What else can we do, today, you and I?
- Did you know Breathwork, dance, drumming, meditation, sound healing and singing are also incredible gateways to altered consciousness, deep healing and transformation? (And they’re legal!)
- Instead of peyote, please consider using the huachuma/San Pedro cactus (Echinopsis pachanoi), a faster growing cactus that is not under threat. Unless you are indigenous and have used peyote for generations, or are growing it yourself, leave remaining wild growing plants for the Native populations who have been in sacred relationship and deserve to continue to be. Ferris said in his blog, “Options like San Pedro largely avoid the ecological, ethical, and cultural challenges of peyote. Synthetic mescaline is also an outstanding substitute.”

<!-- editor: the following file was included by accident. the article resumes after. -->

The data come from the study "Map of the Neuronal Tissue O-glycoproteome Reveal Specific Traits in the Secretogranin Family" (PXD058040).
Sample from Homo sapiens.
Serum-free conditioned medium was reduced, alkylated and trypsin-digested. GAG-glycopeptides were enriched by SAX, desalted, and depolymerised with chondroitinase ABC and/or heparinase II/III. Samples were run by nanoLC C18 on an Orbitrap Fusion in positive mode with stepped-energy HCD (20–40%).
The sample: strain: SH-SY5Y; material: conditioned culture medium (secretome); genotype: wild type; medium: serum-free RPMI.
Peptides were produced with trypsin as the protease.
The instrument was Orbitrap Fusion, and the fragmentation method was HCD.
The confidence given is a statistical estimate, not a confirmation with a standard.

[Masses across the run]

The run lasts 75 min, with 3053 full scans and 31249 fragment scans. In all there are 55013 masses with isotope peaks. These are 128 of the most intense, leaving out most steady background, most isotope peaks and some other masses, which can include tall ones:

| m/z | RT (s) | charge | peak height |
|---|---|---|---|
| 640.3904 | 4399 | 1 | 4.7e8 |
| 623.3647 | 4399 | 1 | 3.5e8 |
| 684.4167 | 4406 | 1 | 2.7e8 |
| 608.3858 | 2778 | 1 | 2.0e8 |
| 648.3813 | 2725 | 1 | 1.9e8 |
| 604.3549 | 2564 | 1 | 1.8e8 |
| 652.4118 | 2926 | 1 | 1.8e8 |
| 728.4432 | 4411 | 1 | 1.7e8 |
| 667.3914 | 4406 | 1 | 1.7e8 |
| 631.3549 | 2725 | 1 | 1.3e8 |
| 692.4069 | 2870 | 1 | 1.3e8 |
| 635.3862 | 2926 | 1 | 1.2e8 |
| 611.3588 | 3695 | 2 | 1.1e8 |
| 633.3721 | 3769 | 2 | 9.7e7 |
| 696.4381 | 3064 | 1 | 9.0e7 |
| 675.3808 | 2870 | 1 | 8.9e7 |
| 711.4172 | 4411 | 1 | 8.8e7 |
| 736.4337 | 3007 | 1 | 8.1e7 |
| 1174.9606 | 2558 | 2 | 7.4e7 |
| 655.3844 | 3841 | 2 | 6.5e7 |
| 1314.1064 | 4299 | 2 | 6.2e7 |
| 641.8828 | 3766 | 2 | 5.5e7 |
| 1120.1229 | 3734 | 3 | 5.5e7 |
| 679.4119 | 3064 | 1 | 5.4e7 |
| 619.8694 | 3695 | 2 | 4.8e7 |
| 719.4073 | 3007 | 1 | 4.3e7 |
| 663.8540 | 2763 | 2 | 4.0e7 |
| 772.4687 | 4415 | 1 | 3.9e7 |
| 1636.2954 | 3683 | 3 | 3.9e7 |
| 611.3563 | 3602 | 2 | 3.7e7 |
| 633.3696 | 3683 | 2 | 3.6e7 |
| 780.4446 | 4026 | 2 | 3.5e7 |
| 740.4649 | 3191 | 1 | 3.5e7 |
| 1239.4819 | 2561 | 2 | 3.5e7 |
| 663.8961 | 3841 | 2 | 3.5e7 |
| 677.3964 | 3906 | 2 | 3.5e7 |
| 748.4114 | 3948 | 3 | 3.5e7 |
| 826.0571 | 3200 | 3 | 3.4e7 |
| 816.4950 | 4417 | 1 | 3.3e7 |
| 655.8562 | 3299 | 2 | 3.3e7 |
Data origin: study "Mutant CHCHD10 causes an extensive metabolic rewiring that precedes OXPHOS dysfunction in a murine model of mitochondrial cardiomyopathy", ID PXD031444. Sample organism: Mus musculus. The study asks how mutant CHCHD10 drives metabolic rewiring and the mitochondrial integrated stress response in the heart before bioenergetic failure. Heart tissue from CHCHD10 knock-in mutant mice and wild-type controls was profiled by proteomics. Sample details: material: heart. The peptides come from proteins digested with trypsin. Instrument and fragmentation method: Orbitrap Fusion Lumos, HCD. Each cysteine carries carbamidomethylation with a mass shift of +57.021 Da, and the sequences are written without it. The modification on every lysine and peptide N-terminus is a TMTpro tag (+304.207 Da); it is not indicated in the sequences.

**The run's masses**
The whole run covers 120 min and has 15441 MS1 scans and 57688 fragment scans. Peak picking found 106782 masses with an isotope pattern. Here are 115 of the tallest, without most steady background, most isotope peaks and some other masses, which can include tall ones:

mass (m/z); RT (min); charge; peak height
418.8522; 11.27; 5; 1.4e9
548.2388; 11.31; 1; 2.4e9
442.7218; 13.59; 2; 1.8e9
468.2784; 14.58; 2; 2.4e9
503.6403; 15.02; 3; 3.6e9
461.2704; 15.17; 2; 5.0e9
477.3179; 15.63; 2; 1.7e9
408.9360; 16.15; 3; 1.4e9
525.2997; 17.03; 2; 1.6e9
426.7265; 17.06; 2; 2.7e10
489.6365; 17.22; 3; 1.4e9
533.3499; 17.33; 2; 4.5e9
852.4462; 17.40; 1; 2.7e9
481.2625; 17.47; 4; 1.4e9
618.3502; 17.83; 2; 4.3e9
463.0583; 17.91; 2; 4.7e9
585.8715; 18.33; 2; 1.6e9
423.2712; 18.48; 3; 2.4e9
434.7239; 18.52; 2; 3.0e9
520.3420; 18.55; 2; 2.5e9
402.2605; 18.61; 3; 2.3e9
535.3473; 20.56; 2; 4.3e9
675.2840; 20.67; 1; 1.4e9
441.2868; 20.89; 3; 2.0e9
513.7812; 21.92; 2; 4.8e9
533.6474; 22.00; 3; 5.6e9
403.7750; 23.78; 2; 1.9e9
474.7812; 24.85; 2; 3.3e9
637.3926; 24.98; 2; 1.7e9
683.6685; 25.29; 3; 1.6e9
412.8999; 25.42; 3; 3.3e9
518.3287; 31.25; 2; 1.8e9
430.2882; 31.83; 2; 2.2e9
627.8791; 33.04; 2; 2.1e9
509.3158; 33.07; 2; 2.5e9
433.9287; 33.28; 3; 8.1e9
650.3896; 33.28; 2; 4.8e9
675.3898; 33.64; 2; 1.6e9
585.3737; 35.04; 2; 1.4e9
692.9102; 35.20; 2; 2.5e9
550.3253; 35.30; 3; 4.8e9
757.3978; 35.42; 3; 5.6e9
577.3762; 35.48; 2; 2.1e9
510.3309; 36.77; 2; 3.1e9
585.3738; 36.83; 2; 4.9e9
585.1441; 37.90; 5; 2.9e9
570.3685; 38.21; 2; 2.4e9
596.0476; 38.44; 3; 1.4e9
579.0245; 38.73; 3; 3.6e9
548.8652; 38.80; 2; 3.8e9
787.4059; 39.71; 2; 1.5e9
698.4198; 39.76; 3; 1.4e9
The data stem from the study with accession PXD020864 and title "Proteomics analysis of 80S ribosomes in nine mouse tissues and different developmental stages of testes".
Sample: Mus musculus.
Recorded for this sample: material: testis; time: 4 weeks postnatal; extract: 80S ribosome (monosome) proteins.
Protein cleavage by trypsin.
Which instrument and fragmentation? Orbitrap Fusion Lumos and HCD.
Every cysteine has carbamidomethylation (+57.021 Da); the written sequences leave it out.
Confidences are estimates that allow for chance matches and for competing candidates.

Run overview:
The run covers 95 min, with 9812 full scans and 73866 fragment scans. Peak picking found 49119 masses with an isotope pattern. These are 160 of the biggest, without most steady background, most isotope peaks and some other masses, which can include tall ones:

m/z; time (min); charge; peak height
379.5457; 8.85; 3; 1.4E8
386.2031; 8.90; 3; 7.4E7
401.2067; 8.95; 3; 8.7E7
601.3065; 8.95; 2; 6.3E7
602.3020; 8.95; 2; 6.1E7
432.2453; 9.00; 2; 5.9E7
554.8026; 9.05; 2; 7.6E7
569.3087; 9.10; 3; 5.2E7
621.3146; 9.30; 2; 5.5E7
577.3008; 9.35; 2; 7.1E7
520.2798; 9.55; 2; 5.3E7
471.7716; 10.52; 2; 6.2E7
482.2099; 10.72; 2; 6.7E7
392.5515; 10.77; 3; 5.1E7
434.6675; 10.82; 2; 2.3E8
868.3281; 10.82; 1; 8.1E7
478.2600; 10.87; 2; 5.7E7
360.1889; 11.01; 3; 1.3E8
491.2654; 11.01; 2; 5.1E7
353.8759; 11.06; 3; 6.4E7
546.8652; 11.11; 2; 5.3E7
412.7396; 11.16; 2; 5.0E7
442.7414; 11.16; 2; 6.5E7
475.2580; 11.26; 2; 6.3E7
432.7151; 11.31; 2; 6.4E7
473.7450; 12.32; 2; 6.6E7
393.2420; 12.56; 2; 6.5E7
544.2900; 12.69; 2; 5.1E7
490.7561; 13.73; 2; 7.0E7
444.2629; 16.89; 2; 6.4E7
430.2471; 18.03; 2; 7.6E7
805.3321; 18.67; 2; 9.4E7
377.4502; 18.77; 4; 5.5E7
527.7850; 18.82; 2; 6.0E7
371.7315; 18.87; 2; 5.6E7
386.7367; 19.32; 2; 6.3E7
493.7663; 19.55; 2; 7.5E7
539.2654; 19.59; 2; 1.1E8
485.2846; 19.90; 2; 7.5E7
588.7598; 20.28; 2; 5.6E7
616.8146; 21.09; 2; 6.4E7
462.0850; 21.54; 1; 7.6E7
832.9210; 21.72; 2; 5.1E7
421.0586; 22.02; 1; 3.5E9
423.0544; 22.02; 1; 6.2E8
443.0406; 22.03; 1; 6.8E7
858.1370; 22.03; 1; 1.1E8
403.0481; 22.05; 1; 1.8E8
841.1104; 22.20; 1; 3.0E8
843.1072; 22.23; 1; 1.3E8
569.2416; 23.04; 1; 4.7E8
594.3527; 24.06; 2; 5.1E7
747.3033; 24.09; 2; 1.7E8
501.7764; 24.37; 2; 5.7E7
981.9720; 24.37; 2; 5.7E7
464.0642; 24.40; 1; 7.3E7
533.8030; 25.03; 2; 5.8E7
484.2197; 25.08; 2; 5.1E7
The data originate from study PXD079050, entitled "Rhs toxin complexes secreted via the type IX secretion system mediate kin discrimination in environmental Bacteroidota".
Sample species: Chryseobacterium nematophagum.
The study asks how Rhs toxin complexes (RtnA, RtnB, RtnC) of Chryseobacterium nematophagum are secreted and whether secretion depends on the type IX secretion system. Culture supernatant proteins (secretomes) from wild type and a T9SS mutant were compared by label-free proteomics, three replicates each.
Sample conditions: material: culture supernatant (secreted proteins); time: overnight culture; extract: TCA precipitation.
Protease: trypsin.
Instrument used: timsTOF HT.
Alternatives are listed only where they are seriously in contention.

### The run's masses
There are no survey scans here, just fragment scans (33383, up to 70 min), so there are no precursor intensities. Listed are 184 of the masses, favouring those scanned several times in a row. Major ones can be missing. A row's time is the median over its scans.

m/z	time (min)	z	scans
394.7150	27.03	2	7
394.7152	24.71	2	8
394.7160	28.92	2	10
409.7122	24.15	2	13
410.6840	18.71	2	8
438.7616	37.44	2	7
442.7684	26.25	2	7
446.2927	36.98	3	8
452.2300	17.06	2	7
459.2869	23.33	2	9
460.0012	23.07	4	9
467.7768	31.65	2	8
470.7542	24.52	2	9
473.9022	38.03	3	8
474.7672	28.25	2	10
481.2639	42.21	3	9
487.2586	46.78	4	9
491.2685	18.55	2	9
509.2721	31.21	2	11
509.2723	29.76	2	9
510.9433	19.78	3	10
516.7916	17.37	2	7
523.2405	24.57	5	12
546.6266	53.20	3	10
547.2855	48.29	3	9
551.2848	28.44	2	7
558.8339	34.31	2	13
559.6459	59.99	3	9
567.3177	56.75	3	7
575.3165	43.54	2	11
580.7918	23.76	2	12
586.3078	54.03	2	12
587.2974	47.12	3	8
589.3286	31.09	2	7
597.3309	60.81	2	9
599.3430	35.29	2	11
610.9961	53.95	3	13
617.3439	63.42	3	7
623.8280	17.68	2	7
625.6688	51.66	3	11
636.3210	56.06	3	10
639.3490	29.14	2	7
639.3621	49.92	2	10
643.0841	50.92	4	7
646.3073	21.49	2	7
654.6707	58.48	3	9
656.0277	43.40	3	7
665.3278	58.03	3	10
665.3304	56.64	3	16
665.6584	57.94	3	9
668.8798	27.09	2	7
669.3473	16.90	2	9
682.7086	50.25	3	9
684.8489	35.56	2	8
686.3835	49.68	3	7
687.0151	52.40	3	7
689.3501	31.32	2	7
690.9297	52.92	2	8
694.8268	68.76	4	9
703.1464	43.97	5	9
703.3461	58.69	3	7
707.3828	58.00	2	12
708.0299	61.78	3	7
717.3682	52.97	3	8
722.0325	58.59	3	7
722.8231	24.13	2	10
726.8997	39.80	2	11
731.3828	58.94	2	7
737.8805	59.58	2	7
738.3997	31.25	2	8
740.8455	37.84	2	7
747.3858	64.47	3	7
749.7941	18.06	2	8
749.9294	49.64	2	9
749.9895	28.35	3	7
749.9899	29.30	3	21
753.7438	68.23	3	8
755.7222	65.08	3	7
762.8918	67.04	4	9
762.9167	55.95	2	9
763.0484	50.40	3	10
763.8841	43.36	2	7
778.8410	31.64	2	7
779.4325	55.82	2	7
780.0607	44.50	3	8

- There are many other plants and animals at risk because of over-harvesting and more.
“We need acts of restoration, not only for polluted waters and degraded lands, but also for our relationship to the world. We need to restore honor to the way we live, so that when we walk through the world we don’t have to avert our eyes with shame, so that we can hold our heads up high and receive the respectful acknowledgment of the rest of the earth’s beings.” – Robin Wall Kimmerer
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If you would like to make a contribution or get involved go to: (https://www.sacredwaysfoundation.org/)
We would love to hear from you about these rich and complex topics! Add to comments below.